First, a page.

(First published on Women Lawyers Mean Business website.)
Being a woman entrepreneur comes with its own host of challenges. Securing adequate capital is at the top of the list. On average woman business owners launch their companies with much less funding than their male counterparts.
One avenue for generating funding is asking friends and family to invest in your idea. This is a feasible option with 38% of startups being funded by friends and family.
But getting there can prove tricky as money can be a sensitive subject for many, with most understanding the risk of straining the relationship when loans are given to family and friends. When surveyed, 82% of Americans said they would not lend money to a friend or family member.
Getting over that hurdle and successfully engaging your close relations in funding your business can happen if you take the right steps.
But then, what about the added stressor of owing money to those close to you. What do you do? How can you take care of your business and your relationships when asking for funding from your friends and family? Here are some best practices for maintaining healthy connections and boundaries with friends and family while securing capital for your business.
According to a recent study, 69% of Americans have less than $1,000 in their savings. For this reason, be selective in who you approach and bear in mind that those over the age of 65 generally have larger savings and may be more willing to loan money to startups.
Treat the discussion as professionally as you would with a bank lender or venture capitalist. Begin by setting up a time to talk, preferably in a comfortable or familiar place, such as their living room or in a local café. Talking about money can be touchy; take measures to consider their comfort.
Come prepared with your business plan, ready to thoroughly explain your business idea with the use of brochures or product samples.
Clearly lay out the risks involved as an investor and answer any concerns they may have as best as you can. A large proportion of the people who said that they wouldn’t lend money to a friend or family member did so because of past experiences that ended relationships. According to a survey conducted by Bank of America in 2017, 53% of respondents said they have had relationships ruined over money squabbles. Bear this in mind and be sensitive to the tenuous nature of family/friends investor relationships.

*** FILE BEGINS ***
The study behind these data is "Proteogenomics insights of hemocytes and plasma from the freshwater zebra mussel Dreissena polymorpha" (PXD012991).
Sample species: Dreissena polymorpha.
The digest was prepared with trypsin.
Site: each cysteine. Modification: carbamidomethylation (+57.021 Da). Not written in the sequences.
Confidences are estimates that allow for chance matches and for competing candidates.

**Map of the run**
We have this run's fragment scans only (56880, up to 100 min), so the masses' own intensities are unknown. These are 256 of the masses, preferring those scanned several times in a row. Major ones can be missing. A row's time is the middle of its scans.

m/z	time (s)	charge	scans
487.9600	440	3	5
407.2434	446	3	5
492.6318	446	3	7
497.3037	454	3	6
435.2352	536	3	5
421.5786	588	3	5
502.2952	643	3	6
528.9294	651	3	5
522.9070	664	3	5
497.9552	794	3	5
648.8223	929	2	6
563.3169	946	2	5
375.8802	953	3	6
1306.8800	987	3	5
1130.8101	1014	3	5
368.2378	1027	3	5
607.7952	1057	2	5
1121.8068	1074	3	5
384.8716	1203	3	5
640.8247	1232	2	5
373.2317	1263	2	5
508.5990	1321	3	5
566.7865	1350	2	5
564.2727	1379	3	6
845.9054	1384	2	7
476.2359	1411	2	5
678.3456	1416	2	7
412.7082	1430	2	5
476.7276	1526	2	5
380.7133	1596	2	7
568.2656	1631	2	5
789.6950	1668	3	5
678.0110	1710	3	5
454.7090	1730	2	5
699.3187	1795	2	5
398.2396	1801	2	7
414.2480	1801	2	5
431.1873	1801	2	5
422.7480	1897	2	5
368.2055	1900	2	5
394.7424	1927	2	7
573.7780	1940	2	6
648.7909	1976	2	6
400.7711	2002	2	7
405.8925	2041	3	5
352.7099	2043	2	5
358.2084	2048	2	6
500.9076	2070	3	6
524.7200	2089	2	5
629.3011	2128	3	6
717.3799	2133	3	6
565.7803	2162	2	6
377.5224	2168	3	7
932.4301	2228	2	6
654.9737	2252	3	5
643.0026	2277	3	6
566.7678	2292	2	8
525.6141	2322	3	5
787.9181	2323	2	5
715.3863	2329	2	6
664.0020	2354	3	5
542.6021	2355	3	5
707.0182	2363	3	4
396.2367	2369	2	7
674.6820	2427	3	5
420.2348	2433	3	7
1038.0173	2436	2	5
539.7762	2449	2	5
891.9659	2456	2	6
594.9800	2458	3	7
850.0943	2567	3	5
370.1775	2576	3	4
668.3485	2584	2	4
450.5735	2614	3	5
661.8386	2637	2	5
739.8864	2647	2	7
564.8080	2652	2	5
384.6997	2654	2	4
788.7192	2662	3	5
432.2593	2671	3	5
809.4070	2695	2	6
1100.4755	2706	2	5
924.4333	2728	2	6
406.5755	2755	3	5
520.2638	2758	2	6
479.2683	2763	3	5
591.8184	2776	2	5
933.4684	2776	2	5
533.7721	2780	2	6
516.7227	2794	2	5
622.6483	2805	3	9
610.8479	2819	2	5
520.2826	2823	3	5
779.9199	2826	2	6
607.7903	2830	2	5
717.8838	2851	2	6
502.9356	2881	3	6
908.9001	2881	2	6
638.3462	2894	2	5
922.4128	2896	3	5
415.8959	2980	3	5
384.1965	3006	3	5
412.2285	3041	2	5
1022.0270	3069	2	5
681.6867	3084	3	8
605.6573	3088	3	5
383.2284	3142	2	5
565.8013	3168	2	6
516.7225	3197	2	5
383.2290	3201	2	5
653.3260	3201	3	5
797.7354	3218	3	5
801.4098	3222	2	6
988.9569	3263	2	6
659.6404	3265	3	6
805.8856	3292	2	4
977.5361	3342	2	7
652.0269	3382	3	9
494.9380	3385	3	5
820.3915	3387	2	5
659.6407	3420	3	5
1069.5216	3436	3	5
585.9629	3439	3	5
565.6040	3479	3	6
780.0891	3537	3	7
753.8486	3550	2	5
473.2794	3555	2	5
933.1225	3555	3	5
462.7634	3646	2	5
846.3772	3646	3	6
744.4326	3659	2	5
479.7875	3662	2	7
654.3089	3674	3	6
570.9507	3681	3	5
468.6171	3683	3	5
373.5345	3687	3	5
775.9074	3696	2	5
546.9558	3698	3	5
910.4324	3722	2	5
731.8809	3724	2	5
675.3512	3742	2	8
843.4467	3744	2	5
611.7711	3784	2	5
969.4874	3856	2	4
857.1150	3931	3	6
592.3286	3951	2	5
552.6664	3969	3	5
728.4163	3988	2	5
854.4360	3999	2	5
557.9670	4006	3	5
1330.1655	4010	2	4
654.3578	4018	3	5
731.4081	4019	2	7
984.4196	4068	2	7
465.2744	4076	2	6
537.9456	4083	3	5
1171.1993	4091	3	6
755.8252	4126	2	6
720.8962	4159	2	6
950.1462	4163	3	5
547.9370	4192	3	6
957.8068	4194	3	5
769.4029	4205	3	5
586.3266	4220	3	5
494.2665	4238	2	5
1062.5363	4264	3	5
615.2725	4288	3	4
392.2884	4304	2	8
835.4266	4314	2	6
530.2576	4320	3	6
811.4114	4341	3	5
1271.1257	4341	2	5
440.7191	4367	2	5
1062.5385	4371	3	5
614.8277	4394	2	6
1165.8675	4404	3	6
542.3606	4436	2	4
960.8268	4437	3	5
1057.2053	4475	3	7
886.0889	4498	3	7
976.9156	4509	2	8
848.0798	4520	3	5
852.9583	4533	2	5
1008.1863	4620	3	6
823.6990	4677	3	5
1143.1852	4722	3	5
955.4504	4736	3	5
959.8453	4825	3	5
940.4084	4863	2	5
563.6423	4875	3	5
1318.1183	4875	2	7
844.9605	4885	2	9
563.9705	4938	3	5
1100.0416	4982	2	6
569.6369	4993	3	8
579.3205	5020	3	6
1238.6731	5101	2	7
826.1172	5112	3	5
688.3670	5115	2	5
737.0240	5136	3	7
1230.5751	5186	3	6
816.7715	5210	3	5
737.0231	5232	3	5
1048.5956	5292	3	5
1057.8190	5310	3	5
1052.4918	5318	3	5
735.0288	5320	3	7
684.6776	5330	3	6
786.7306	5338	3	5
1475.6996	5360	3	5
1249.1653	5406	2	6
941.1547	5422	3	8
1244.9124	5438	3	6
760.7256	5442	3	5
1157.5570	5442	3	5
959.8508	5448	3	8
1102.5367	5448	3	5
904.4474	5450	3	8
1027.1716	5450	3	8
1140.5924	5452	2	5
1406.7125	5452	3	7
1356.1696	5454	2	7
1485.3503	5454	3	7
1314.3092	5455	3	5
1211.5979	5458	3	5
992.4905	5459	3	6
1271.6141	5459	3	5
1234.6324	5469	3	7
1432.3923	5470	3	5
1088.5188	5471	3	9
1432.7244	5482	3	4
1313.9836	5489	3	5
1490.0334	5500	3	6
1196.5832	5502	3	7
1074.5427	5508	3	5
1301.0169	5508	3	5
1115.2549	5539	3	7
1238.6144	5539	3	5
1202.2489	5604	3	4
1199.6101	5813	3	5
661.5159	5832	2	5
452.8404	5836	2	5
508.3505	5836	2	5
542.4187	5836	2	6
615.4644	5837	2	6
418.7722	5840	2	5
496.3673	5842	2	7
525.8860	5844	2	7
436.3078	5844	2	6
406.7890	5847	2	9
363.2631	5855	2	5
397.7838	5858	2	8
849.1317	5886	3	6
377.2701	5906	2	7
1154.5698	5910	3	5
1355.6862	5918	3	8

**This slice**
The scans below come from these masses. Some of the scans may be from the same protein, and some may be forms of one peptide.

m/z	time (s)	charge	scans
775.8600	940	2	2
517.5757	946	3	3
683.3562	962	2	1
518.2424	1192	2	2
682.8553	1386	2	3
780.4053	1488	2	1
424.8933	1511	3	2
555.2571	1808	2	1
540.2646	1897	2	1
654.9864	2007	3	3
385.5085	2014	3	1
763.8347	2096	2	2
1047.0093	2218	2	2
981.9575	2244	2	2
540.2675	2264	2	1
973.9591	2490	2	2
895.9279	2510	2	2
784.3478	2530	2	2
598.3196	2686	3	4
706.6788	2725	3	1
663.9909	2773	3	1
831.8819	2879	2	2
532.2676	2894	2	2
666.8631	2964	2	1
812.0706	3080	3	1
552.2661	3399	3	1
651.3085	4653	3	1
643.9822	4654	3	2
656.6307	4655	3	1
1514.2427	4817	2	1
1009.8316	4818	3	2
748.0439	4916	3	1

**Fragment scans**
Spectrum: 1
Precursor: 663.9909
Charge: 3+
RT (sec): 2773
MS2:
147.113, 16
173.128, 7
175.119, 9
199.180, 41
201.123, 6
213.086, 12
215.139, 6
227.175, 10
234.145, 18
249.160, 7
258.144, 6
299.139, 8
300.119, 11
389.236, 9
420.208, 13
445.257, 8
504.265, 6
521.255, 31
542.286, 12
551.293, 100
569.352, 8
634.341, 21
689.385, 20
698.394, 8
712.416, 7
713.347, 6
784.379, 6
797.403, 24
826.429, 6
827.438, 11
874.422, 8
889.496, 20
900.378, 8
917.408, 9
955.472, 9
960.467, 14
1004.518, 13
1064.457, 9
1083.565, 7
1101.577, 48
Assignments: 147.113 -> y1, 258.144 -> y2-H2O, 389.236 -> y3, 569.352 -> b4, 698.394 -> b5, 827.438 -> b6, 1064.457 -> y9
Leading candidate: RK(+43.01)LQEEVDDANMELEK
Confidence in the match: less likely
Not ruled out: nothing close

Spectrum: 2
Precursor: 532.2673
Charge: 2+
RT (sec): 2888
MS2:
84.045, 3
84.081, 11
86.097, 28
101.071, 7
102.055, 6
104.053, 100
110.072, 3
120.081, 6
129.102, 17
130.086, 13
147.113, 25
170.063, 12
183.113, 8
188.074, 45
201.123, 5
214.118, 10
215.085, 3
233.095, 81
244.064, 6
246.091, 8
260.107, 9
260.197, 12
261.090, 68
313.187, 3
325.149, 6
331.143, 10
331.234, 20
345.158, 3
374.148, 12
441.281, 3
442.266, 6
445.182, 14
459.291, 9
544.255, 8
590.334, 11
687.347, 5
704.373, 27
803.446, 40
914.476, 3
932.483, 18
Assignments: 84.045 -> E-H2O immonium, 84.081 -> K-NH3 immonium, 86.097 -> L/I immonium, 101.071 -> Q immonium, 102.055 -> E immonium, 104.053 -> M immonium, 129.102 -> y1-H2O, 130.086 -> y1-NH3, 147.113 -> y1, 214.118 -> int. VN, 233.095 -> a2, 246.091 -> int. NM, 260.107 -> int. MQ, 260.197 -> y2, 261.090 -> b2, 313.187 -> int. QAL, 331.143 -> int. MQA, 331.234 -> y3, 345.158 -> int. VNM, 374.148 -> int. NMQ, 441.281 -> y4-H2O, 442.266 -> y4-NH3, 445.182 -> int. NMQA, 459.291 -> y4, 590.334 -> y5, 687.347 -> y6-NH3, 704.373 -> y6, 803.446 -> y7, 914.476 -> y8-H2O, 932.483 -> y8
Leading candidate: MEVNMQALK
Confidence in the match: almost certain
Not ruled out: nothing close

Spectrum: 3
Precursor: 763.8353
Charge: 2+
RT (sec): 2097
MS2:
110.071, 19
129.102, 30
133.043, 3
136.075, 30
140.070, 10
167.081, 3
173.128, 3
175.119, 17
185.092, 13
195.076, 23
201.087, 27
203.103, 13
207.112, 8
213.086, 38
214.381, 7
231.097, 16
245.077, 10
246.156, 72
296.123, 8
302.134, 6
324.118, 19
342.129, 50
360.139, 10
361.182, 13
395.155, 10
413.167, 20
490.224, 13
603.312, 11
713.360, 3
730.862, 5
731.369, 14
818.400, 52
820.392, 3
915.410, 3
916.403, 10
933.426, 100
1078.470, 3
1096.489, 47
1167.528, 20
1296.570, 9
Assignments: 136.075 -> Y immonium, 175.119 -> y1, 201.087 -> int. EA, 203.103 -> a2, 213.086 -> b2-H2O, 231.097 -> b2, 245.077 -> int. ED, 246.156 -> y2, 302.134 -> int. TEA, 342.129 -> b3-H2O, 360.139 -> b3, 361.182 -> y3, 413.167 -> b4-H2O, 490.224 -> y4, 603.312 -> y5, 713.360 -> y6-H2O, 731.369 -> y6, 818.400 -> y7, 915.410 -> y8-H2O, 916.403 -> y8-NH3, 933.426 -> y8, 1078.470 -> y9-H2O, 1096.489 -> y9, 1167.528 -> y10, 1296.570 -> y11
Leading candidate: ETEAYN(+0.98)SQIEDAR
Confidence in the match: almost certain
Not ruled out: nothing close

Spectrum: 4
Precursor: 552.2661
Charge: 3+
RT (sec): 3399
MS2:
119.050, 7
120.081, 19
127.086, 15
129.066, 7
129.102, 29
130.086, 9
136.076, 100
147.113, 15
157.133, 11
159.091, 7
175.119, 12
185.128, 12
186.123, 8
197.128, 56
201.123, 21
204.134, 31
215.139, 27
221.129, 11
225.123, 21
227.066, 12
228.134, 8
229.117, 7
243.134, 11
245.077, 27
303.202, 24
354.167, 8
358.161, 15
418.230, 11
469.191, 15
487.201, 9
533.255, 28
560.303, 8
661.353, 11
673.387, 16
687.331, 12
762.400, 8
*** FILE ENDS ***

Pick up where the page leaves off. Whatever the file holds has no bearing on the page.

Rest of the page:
To put their mind at ease create a written contract detailing the terms of the loan and agree to sign a loan agreement that thoroughly describes how you will repay the loan.
Wrap up the meeting by giving them time to think it over and reminding them that there is no pressure or obligation if they do not want to lend you money.
How to Sweeten the Deal
To make becoming an investor more appealing, give your audience some options. Rather than a loan, you can arrange for them to have an equity interest in the business. This provides that they are part owners in the business. A plus for them is that they will gain from any profits the business makes. While a “pro” for you is that unlike a loan if the business fails, you do not have to repay anything. However, a major “con” for them is that they would also be liable for any losses.
To mitigate the risk to the investor (and safeguard your relationship) you can set up your business in one of three ways, each providing that the investor is not involved in the day-to-day running of the business.
1. Corporation – As a corporation, your investor becomes a shareholder and is not liable for losses
2. Limited partnership – as the name implies the investor’s role is limited and precludes liability
3. Limited liable partnership – the investor is a “member” and, again, is not liable for losses
If your friend or relative lends you a large enough sum of money, there may be Federal taxes taken out of that, so prepare yourself for that.
If you are thinking about accepting funding from friends and family, you can never prepare for every eventuality. However, with enough thoughtful, thorough, and professional planning you will find the road to raising capital much smoother and your bonds of friendship and family within your inner circle kept intact.